The scale configuration and wing area will then determine the wing chord. The wing chord and minimum airspeed will allow calculation of the minimum reynolds number. that will determine if data is available to find the drag of various airfoil candidates. Next consider the configuration of the fuselage and tail. This will determine the parasitic drag and how much is left in the drag budget to allocate to the airfoil drag. The maximum desired airspeed and the airfoil profile drag will determine the power required for level flight. Next consider the desired rate of climb, the available power and the gross weight together with the maximum lift coefficient of the wing as determined by the stalling speed, will determine the rate of climb.

There is more but this should give you some things to consider to get you started and reveal where some of the conflicts are so that you can begin to set priorities.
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Old Jan 26, 2004, 02:27 PM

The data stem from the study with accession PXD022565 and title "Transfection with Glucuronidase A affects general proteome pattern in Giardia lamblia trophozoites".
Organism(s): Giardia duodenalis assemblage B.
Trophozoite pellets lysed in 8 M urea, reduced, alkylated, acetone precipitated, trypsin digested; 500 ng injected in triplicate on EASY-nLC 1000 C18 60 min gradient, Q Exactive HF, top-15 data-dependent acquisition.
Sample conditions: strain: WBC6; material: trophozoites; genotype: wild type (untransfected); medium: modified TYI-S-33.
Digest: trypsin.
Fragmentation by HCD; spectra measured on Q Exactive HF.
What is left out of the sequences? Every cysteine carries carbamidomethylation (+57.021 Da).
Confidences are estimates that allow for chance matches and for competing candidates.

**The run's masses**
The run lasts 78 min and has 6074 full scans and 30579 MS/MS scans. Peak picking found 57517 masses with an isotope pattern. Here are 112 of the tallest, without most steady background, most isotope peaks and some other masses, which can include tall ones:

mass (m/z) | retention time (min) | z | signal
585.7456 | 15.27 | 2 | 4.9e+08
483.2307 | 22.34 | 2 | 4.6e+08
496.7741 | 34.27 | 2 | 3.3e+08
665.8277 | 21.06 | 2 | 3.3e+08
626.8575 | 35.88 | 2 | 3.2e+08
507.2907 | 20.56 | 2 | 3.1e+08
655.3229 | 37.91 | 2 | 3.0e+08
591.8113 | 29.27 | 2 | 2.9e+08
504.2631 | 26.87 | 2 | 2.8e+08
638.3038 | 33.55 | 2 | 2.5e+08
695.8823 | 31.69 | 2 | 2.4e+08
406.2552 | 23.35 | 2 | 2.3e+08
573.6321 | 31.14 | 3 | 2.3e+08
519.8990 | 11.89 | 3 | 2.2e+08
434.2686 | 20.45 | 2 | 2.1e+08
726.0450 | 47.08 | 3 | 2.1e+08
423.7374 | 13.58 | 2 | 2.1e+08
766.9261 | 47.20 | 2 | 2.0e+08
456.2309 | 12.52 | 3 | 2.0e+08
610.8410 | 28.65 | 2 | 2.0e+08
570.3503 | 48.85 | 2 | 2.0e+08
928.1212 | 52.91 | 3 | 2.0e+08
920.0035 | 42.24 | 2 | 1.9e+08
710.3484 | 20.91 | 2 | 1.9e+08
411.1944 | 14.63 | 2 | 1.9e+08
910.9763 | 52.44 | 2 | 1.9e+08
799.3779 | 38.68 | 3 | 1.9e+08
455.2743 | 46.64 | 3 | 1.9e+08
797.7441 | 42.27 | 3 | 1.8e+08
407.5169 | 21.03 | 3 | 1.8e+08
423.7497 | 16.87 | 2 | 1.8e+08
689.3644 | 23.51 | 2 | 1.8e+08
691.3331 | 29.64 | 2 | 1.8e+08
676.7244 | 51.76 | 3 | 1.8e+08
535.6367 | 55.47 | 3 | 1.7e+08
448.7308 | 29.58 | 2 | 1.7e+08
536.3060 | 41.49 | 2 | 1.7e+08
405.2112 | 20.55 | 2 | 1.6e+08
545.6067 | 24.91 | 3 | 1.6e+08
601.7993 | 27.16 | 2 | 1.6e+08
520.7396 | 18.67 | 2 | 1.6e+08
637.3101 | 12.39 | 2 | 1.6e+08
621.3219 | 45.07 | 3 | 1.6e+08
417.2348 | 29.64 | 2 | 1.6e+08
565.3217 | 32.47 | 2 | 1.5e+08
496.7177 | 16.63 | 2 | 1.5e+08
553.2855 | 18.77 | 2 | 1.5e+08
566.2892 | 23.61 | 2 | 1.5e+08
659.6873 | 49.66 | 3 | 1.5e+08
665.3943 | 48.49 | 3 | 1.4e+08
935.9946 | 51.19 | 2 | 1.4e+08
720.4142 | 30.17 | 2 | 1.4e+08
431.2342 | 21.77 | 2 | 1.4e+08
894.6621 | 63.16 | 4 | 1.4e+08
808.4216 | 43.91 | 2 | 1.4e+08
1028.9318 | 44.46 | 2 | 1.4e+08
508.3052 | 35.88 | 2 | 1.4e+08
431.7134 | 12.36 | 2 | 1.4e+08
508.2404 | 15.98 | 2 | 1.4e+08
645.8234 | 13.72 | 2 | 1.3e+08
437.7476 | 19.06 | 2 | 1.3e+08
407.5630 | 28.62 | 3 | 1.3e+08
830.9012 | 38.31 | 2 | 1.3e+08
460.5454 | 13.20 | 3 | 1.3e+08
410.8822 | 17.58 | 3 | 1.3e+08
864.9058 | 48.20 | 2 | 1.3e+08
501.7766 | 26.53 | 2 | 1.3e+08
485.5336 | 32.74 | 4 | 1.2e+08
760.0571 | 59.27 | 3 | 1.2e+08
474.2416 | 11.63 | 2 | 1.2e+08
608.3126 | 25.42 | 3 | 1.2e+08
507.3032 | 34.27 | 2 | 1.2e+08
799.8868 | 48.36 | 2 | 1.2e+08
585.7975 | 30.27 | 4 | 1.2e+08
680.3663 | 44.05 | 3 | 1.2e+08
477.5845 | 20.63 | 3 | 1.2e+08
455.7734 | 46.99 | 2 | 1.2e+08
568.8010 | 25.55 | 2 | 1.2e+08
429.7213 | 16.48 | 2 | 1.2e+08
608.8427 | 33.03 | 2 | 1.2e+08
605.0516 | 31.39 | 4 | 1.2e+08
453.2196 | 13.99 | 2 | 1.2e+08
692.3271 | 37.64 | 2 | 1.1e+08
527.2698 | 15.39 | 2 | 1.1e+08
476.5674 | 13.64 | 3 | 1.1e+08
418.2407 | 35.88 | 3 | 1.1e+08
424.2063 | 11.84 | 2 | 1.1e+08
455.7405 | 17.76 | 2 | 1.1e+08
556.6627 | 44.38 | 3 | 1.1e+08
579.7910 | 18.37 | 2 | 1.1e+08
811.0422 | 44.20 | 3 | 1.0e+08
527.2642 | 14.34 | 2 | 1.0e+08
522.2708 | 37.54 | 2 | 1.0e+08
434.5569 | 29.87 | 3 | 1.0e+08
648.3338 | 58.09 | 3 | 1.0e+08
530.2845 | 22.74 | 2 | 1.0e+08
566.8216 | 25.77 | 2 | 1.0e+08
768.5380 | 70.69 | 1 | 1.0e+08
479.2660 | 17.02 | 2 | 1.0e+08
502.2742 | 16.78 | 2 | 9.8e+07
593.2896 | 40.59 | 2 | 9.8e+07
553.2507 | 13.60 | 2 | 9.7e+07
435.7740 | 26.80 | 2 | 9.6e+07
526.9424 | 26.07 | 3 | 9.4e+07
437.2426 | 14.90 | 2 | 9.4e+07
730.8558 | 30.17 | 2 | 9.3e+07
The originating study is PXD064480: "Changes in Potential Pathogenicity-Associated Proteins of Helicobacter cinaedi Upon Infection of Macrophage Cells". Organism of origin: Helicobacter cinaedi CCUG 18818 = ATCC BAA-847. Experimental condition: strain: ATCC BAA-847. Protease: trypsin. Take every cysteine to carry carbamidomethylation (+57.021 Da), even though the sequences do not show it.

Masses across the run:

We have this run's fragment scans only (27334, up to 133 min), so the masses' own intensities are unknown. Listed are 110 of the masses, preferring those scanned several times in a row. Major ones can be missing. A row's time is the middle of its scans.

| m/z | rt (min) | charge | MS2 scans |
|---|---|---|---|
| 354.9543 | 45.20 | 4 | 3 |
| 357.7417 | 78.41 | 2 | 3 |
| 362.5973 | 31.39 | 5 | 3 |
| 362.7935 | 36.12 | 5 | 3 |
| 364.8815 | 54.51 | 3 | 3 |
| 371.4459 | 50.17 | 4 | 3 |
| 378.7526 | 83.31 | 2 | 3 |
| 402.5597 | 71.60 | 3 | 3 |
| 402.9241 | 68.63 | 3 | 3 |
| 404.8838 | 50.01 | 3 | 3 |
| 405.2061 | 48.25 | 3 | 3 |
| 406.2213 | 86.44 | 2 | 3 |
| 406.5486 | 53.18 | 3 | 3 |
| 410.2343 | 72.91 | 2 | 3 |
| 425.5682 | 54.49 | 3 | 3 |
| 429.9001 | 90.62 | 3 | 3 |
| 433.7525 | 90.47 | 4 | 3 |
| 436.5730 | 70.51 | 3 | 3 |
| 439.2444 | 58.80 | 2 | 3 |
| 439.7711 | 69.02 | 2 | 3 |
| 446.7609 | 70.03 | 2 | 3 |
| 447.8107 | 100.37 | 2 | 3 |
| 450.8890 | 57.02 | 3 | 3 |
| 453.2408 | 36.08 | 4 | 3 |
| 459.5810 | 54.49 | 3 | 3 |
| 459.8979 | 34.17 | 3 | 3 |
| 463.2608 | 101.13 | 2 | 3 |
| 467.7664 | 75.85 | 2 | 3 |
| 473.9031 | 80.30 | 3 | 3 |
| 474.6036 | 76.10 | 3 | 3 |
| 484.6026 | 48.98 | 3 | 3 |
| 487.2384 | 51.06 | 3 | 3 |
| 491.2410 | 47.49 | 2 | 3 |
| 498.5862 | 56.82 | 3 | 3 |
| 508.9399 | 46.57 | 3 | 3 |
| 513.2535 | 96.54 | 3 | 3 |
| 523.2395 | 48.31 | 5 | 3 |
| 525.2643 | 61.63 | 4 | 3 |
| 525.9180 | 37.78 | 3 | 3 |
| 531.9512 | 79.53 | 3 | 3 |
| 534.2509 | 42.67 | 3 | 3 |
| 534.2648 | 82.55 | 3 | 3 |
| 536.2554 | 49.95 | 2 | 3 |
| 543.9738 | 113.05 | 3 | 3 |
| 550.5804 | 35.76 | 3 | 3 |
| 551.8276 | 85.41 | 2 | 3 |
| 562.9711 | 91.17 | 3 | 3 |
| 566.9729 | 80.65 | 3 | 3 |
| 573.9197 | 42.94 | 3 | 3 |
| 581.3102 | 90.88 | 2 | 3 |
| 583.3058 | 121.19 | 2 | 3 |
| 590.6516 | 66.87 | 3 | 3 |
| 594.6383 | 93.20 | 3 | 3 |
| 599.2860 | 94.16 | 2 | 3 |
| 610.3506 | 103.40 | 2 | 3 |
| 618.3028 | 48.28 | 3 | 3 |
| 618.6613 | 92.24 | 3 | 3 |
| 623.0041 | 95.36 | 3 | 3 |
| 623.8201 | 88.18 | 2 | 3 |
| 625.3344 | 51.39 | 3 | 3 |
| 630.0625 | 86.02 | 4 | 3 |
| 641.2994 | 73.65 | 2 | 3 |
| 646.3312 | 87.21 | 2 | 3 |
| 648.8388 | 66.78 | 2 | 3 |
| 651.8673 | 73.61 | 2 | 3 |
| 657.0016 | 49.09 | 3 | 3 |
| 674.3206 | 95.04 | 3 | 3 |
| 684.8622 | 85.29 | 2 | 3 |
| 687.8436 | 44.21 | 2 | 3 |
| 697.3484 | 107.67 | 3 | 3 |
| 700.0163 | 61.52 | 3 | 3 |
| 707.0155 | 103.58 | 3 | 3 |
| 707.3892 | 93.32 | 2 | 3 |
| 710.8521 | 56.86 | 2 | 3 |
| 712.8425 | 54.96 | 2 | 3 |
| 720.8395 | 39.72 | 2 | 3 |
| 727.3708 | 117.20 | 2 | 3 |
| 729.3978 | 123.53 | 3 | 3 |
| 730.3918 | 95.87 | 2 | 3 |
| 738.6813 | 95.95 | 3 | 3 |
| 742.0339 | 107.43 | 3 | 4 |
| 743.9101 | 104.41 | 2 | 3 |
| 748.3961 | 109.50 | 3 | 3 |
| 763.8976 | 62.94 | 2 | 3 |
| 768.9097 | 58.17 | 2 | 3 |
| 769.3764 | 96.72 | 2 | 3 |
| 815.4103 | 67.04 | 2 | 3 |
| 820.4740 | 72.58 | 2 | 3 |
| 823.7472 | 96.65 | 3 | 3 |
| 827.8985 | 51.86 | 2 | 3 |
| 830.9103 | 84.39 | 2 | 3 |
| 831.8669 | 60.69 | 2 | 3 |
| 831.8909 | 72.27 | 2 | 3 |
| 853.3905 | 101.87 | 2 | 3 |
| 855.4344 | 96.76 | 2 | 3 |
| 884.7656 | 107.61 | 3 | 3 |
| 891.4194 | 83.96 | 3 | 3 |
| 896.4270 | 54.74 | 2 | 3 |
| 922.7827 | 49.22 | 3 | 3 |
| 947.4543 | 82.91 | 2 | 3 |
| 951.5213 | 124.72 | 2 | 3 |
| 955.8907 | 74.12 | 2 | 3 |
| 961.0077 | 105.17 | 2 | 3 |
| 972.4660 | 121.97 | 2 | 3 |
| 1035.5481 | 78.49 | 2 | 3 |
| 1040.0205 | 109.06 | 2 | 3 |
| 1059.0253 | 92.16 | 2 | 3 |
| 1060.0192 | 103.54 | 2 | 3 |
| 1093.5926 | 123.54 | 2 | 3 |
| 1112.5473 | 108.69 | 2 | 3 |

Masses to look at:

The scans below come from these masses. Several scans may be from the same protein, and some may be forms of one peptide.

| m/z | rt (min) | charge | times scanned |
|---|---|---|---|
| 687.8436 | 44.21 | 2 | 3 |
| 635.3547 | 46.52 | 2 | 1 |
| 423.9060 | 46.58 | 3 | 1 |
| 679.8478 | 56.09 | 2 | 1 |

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So it sounds like I need to design the fuse and tail feathers (tail fethers will be flat with rounded edge) and estimate it's weight before I need to worry about the wing design. The wing span will fall in the mid 30" wingspan from what the other guys have done for the size that I'm wanting. Once I get those numbers and an estimated weight (let's say 17 oz ready to fly with all equipment) then I can better pick out an airfoil.

There's more to this plane stuff than I thought but I'm not giving up until it's flying and flying well!

Thanks again for your help Ollie. I'll post some pics as I get the design under way.

Kevin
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Old Jan 26, 2004, 02:48 PM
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How about an aspect ratio or average wing chord? If the wing is tapered, the root and tip chords? Inverted flight capability? Stalling speed in feet per second?